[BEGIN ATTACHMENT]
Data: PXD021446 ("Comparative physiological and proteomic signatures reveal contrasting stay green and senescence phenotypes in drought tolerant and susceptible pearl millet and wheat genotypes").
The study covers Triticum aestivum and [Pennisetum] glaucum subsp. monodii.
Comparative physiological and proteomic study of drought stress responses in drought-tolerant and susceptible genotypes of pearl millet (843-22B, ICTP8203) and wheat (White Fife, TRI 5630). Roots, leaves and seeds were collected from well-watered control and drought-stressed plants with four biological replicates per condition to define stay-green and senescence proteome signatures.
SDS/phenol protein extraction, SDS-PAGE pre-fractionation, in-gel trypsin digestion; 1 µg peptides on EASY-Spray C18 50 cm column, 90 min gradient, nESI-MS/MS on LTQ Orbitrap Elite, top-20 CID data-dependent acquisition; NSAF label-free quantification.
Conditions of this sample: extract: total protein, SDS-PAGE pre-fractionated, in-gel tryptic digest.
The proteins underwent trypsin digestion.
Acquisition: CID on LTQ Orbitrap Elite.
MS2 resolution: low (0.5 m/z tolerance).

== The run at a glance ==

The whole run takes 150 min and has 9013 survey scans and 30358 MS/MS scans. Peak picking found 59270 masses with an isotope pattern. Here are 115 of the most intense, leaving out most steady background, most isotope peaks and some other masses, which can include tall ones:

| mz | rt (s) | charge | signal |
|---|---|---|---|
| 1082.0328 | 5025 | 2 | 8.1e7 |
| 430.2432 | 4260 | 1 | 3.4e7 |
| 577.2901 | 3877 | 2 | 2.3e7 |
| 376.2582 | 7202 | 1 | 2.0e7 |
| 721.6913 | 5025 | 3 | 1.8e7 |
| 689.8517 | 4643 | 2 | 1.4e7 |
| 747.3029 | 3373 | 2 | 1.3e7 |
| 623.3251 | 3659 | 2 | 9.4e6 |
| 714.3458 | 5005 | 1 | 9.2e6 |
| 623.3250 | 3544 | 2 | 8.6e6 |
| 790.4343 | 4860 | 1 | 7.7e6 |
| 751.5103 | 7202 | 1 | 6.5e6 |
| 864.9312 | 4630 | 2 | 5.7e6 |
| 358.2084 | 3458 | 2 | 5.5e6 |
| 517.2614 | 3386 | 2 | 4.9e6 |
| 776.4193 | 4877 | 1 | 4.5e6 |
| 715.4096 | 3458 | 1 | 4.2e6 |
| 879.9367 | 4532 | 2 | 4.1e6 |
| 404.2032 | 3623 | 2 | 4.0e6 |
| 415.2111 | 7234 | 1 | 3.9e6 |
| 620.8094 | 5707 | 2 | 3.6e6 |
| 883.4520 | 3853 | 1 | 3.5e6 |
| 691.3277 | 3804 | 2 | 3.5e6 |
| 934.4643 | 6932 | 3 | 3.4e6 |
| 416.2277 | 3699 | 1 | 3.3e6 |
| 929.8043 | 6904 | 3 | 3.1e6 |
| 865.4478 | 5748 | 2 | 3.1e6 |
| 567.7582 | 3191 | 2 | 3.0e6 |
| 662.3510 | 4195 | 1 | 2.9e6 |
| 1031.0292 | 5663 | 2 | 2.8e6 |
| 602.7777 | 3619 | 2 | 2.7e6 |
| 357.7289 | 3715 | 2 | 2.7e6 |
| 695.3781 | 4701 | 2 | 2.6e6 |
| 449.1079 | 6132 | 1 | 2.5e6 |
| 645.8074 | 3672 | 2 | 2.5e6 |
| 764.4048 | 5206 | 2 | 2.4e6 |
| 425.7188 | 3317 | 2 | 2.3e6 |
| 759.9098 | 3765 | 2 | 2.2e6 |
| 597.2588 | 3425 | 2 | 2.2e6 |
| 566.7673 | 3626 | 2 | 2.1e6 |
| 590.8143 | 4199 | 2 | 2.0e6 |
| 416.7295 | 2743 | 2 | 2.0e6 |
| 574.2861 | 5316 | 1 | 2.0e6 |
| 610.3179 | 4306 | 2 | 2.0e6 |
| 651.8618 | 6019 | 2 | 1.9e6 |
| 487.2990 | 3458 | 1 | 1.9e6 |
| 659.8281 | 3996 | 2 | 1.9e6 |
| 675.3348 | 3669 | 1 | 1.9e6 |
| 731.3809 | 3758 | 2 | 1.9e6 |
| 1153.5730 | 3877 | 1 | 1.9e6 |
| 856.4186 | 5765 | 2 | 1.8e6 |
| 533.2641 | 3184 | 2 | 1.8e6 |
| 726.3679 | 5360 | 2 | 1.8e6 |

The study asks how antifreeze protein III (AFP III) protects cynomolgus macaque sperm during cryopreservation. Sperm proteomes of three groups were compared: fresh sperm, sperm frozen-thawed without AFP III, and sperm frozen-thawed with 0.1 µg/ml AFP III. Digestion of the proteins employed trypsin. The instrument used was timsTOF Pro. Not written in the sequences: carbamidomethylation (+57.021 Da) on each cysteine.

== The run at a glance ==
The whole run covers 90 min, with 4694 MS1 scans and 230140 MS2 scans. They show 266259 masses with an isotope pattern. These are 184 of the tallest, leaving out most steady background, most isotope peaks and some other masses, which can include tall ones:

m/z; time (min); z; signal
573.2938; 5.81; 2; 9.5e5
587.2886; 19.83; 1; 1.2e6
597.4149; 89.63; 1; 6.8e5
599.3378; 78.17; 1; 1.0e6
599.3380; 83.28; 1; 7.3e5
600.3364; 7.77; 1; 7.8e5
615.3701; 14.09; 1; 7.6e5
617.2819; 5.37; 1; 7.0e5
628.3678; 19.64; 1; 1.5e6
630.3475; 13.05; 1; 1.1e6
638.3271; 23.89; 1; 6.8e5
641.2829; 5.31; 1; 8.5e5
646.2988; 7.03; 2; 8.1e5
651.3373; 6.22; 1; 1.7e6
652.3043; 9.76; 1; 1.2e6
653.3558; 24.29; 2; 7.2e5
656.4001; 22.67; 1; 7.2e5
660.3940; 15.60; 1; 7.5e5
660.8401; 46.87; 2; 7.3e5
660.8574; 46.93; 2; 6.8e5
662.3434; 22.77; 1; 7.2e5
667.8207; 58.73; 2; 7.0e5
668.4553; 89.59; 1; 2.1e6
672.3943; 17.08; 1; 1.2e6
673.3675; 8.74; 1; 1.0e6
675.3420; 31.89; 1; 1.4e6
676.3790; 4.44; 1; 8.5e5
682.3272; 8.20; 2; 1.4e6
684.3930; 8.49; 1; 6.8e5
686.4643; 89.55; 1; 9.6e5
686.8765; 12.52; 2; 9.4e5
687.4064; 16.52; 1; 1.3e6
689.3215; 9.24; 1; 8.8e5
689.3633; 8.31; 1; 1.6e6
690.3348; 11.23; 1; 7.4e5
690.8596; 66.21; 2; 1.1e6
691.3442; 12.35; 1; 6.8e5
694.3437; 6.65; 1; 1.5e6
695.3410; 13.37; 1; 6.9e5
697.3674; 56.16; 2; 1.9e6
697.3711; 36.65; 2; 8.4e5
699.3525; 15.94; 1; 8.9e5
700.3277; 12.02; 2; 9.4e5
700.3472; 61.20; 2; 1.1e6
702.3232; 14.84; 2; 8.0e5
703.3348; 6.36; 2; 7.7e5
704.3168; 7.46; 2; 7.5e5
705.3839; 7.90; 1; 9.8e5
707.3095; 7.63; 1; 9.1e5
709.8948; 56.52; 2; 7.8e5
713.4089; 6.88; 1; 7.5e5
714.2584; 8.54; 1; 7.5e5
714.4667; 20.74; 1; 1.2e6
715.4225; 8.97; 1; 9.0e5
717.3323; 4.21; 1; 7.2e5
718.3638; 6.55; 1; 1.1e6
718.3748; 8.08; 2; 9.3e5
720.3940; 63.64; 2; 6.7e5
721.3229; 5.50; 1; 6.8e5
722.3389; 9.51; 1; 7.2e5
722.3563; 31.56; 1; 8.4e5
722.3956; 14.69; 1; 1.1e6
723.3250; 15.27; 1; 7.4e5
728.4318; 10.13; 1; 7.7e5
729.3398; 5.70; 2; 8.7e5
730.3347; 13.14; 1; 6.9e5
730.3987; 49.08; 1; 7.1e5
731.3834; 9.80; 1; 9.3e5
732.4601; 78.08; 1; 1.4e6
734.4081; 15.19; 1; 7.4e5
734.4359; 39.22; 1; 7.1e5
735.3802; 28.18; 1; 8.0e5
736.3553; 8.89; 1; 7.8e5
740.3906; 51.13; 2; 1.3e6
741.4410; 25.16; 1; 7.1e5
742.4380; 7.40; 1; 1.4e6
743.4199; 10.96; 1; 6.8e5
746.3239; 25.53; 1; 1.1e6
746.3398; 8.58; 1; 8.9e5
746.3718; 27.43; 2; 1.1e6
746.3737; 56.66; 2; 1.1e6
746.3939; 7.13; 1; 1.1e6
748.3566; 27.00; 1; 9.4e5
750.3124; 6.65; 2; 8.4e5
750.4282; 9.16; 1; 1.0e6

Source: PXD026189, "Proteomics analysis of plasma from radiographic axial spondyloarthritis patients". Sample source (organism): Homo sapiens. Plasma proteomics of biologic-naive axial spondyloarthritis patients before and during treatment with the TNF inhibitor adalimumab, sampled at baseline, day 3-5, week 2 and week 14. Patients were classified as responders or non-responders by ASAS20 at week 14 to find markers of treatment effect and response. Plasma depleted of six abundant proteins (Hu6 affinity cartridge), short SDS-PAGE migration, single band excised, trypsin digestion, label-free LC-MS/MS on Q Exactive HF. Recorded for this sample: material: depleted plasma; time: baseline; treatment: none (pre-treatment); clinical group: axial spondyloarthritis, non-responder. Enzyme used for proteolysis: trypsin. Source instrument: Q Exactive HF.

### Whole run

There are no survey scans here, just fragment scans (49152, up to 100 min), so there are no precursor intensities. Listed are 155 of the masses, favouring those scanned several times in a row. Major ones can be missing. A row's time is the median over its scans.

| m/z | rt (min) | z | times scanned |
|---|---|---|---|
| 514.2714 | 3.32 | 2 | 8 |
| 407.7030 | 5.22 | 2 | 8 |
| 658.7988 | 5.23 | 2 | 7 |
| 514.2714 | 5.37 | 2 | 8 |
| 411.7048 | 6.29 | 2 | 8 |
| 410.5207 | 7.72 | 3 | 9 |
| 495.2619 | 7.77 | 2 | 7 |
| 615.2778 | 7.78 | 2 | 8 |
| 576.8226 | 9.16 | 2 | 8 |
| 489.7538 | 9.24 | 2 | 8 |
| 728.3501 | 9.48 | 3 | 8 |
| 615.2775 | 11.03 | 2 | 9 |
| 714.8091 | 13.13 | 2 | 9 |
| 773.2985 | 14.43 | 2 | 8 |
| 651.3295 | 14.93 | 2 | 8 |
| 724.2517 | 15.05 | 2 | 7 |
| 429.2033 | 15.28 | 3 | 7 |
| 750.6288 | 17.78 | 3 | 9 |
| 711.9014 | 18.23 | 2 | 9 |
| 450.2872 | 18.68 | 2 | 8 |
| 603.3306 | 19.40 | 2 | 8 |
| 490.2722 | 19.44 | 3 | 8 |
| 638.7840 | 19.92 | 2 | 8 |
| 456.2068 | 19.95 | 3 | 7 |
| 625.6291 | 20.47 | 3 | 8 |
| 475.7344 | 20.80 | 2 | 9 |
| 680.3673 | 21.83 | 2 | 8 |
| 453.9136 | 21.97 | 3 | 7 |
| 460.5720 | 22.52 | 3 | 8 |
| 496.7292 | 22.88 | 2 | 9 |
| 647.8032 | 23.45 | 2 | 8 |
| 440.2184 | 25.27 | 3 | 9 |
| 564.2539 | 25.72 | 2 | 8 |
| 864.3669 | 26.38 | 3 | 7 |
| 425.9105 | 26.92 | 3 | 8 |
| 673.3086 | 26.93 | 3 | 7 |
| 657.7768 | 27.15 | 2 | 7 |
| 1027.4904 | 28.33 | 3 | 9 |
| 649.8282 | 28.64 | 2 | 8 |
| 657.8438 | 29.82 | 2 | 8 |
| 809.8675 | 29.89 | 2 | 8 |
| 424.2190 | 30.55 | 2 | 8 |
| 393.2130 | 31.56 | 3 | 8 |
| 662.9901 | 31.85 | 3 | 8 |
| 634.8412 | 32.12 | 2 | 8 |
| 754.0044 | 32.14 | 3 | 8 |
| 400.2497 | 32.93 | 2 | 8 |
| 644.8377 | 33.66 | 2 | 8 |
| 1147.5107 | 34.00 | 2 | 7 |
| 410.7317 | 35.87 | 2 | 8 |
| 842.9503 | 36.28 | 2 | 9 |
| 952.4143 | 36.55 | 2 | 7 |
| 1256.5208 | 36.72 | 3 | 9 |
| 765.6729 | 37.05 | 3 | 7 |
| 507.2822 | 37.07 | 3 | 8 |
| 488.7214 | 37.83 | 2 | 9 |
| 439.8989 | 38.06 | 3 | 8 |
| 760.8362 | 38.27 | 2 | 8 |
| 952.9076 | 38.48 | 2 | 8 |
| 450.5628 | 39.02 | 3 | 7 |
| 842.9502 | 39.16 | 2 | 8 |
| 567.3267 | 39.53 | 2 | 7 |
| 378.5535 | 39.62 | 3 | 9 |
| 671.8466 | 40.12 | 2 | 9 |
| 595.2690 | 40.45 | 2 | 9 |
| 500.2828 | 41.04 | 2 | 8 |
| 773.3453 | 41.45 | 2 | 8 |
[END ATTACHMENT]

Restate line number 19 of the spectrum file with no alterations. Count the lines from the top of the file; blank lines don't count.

| 747.3029 | 3373 | 2 | 1.3e7 |